- To get maximum flavor penetration, you need to leave the chicken for between 2 and 4 hours once it has fully thawed to allow the marinade to do its job.
The time it needs to work properly will depend on the type of marinade you're using.
Whatever you do, do not wash the marinade off the chicken before you start cooking it. Cooking the chicken with the marinate still on it helps with the penetration process.
Plus, if you wash the marinade off, the skin won't be as tasty as it should be.
When you cook chicken, it is important to ensure that the internal temperature reaches hundred and 165°F. A meat thermometer will help you to gauge this.
It is also important to learn how long can raw chicken sit out.
Can you over-marinade chicken?
You can over-marinate chicken if you use an acidic marinade containing either citrus juices, vinegar, or wine if you leave it on the chicken for too long before cooking.
It's because the marinade causes the proteins to loosen and then mesh together, making the chicken tougher.
When you marinate the chicken using an acidic marinade and leave it on for the right amount of time, it breaks down the meat tissue, allowing it to absorb the flavors and moisture of the marinade.
But as I just mentioned, leave it on there too long, and you'll end up with a tough bird.
Marinades containing enzymes:
The opposite happens if you leave an enzyme marinade, including something like pineapple or papaya juice, on the chicken for too long. It will cause the proteins to break down and result in the meat becoming mushy.
By marinating a frozen chicken, you expose it to the marinade for longer, which will also result in the meat becoming mushy. If you are going to marinate chicken, it's best to start with a fresh bird.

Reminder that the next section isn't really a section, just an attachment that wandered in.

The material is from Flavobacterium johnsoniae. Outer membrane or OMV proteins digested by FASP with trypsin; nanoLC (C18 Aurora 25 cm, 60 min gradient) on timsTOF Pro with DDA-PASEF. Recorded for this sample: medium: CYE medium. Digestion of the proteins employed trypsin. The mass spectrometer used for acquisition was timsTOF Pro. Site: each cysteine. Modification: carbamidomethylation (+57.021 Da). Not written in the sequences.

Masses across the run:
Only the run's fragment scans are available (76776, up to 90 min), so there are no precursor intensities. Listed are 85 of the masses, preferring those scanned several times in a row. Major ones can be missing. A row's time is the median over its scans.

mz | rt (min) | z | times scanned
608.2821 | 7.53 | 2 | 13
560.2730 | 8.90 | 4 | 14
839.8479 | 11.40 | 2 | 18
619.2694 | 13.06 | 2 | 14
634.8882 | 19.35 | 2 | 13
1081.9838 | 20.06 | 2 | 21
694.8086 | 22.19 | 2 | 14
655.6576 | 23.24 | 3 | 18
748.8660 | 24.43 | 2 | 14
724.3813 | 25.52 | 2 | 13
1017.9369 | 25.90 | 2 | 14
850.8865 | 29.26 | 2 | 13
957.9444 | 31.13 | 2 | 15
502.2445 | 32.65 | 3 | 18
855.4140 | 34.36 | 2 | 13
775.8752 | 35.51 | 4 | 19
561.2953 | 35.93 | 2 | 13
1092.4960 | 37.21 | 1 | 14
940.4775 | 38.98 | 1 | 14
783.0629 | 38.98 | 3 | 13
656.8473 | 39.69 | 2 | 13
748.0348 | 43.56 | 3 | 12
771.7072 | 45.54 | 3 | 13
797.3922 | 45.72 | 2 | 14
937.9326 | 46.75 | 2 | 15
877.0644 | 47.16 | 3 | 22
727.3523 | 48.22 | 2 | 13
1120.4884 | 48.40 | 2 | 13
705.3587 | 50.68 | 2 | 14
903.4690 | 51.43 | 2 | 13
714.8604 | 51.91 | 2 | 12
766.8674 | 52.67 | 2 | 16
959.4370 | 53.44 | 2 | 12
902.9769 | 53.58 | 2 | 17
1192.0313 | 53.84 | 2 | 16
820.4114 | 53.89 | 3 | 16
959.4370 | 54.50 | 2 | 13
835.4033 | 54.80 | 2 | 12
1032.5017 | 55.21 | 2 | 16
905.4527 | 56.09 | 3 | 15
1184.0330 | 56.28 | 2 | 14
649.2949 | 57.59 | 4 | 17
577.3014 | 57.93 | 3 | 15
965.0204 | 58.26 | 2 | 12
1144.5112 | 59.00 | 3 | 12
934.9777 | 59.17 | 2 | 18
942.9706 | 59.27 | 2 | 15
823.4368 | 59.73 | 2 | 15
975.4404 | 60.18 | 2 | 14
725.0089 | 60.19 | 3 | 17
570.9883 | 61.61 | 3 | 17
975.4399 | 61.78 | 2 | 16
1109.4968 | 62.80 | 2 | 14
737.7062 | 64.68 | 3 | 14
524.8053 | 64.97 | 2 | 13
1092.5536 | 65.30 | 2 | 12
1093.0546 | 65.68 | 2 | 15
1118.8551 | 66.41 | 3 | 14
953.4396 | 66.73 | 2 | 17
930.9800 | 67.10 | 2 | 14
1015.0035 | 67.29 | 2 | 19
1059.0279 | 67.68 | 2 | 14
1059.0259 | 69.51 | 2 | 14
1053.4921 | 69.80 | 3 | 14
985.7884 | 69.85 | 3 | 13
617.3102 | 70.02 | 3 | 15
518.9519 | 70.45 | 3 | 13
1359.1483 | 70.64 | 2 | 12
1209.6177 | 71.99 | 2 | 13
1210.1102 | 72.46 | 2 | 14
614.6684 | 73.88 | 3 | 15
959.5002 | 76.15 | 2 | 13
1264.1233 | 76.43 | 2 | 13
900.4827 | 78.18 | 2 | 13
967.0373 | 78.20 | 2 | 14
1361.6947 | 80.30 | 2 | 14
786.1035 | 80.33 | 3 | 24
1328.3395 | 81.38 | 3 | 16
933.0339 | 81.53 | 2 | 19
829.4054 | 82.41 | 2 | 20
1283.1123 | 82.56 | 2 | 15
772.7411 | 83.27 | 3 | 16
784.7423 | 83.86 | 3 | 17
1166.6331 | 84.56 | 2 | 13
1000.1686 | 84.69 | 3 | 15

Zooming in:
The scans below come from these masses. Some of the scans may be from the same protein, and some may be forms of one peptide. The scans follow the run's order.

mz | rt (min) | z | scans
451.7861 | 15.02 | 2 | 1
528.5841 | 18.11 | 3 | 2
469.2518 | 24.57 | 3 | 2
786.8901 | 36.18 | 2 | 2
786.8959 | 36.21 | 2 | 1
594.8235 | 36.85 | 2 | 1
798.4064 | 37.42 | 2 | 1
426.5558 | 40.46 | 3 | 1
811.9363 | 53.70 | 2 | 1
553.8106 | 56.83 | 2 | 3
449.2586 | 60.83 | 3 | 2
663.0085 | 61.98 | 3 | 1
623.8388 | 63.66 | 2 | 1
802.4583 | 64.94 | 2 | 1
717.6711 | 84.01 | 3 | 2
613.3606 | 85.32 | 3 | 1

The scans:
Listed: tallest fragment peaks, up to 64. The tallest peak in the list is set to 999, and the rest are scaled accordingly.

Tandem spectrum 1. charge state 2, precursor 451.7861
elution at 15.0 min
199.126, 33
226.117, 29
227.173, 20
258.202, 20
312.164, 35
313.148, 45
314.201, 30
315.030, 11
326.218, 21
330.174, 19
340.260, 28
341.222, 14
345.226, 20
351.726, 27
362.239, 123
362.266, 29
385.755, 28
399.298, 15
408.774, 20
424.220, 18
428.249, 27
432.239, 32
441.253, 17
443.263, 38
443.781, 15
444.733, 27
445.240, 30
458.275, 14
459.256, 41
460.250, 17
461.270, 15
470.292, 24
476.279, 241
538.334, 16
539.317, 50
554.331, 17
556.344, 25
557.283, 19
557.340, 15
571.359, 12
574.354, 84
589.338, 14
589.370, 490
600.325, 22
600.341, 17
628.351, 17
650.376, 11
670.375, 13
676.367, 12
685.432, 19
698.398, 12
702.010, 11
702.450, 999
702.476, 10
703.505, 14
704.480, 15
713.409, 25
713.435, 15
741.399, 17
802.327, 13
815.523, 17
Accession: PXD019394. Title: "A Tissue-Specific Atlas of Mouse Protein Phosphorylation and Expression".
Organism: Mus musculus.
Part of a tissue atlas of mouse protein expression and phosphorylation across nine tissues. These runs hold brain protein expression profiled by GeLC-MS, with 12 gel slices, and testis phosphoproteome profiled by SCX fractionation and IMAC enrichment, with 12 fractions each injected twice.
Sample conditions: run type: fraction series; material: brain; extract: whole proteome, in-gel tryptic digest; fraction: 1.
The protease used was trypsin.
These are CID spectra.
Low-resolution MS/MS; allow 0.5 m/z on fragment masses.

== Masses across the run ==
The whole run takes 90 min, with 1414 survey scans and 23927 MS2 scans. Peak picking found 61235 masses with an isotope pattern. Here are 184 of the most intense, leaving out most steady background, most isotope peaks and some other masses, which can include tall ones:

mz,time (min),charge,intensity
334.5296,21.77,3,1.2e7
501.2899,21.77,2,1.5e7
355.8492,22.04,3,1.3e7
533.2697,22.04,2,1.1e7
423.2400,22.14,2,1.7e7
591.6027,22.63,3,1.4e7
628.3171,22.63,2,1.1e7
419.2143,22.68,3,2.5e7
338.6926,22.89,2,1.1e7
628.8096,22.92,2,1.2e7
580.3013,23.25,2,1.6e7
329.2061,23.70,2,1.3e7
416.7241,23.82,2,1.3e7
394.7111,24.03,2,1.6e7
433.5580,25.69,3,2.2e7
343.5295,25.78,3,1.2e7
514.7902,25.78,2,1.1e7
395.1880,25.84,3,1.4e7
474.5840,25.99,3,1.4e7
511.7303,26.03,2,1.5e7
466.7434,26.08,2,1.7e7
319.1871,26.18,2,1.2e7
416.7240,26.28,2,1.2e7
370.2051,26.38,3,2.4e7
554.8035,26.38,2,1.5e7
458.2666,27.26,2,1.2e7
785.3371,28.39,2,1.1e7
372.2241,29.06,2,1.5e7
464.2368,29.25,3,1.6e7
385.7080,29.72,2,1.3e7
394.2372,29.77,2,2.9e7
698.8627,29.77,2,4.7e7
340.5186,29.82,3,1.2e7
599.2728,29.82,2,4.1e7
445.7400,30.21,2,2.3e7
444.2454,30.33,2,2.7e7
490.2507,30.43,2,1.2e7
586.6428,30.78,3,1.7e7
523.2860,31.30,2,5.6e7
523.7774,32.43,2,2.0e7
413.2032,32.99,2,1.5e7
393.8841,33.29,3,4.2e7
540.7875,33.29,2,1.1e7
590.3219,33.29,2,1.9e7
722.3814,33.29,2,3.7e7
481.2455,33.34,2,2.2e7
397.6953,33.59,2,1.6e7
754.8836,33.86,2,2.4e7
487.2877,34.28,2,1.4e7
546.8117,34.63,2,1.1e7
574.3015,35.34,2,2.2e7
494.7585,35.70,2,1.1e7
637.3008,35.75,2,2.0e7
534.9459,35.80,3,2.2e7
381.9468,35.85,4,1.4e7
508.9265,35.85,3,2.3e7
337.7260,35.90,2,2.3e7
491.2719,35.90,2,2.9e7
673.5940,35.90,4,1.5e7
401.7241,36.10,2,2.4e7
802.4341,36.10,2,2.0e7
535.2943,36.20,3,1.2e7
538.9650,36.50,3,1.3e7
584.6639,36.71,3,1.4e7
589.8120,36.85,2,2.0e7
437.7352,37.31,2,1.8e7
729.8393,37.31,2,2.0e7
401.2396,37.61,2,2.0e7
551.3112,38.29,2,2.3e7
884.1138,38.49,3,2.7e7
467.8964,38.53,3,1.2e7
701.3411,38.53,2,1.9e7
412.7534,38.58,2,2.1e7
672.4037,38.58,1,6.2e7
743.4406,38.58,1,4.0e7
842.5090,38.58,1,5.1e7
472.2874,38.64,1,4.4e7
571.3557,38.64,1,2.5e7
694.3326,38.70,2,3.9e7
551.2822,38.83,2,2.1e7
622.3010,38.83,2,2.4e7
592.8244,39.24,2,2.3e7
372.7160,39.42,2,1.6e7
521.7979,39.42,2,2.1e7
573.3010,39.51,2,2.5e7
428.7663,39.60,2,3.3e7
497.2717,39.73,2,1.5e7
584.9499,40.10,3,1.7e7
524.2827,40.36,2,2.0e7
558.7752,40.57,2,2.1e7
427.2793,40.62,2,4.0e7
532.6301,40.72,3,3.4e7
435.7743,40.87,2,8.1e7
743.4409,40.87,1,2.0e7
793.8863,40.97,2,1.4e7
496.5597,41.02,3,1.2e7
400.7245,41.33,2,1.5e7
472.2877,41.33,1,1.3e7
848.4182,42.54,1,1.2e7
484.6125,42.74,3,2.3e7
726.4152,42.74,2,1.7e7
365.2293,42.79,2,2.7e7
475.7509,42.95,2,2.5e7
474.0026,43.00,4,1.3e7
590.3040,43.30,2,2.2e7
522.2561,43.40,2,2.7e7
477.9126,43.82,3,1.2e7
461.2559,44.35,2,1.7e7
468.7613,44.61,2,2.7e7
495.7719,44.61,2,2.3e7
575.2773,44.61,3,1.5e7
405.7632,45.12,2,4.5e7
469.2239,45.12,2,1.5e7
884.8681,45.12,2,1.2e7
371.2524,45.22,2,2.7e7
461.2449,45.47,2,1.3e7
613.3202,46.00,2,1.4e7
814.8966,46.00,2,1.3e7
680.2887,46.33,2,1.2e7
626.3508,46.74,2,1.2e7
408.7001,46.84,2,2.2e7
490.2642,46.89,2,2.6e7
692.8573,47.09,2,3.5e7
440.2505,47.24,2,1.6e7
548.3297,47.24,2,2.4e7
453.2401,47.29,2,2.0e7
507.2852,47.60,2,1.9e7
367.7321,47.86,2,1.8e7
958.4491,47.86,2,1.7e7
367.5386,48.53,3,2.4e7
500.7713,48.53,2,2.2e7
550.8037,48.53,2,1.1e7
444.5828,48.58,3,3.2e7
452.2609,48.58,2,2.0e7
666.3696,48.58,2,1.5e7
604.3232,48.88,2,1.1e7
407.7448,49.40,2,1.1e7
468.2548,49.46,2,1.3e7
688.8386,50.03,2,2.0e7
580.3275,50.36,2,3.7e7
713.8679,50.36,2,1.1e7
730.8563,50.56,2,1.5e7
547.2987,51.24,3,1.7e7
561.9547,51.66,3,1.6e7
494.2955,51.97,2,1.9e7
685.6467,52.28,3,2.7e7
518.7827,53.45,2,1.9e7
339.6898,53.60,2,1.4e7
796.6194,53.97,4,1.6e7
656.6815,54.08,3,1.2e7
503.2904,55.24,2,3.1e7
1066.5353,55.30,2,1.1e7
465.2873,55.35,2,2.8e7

- As a rough guideline when marinating frozen chicken, marinades containing vinegar, wine, or salt shouldn't be left on chicken for more than 4 hours after it has thawed.
- In the case of citrusy marinates, two hours after thawing is sufficient.
If you notice that the chicken is starting to look a little grey or white during the marinating process, it means that it is "cooking."
It will result in the meat toughening, so start cooking it for real (baking, pan-frying, stewing, etc.) immediately. Don't wait any longer.
The right length of time to marinate chicken
When you marinate chicken, you can liken it to stretching when you exercise.
You do it to limber yourself up and be prepared for the exercise to follow; however, you will tighten up your muscles prematurely if you overdo it. The same goes for marinating chicken.
It's not just chicken. You can marinate any meat for too long, and if you do, the results will not be good. Take a quick look at this question and answer session on the USDA.gov website.
As a broad rule of thumb, I suggest that you should not marinate any meat for longer than a day. It might sound shorter than you originally thought.
But many recipes call for marinating overnight, which is effectively between about 8 and 12 hours. For chicken, in particular, recommendations go anywhere from six to 24 hours.
It's nothing to do with food safety; it's more to do with the meat quality. After marinating the two days, most meats will become quite mushy.
The steps to follow when marinating chicken
1 Whenever you marinate chicken or any other poultry or meat sort, it's best to use a glass dish or a plastic Ziploc bag.
2 Whatever you do, don't use a metal tray or dish because it might react badly with the acid in the marinade. Plastic bags are preferable because they capture all the marinade and any juices that might come from the chicken as it thaws.
3 You need around half a cup of marinade for every pound of chicken. Don't forget to rub it all over the chicken and turn it from time to time during marination.
4 Create the marinade using a combination of ingredients, including things like chili, coffee, herbs, lemon, oil, olive oil, orange juice, vinegar, wine, and yogurt.
5 The best marinades tend to be made with an acid component, with a fatty ingredient such as oil, plus various herbs, spices, and syrups to give you the sort of flavor for which you're looking.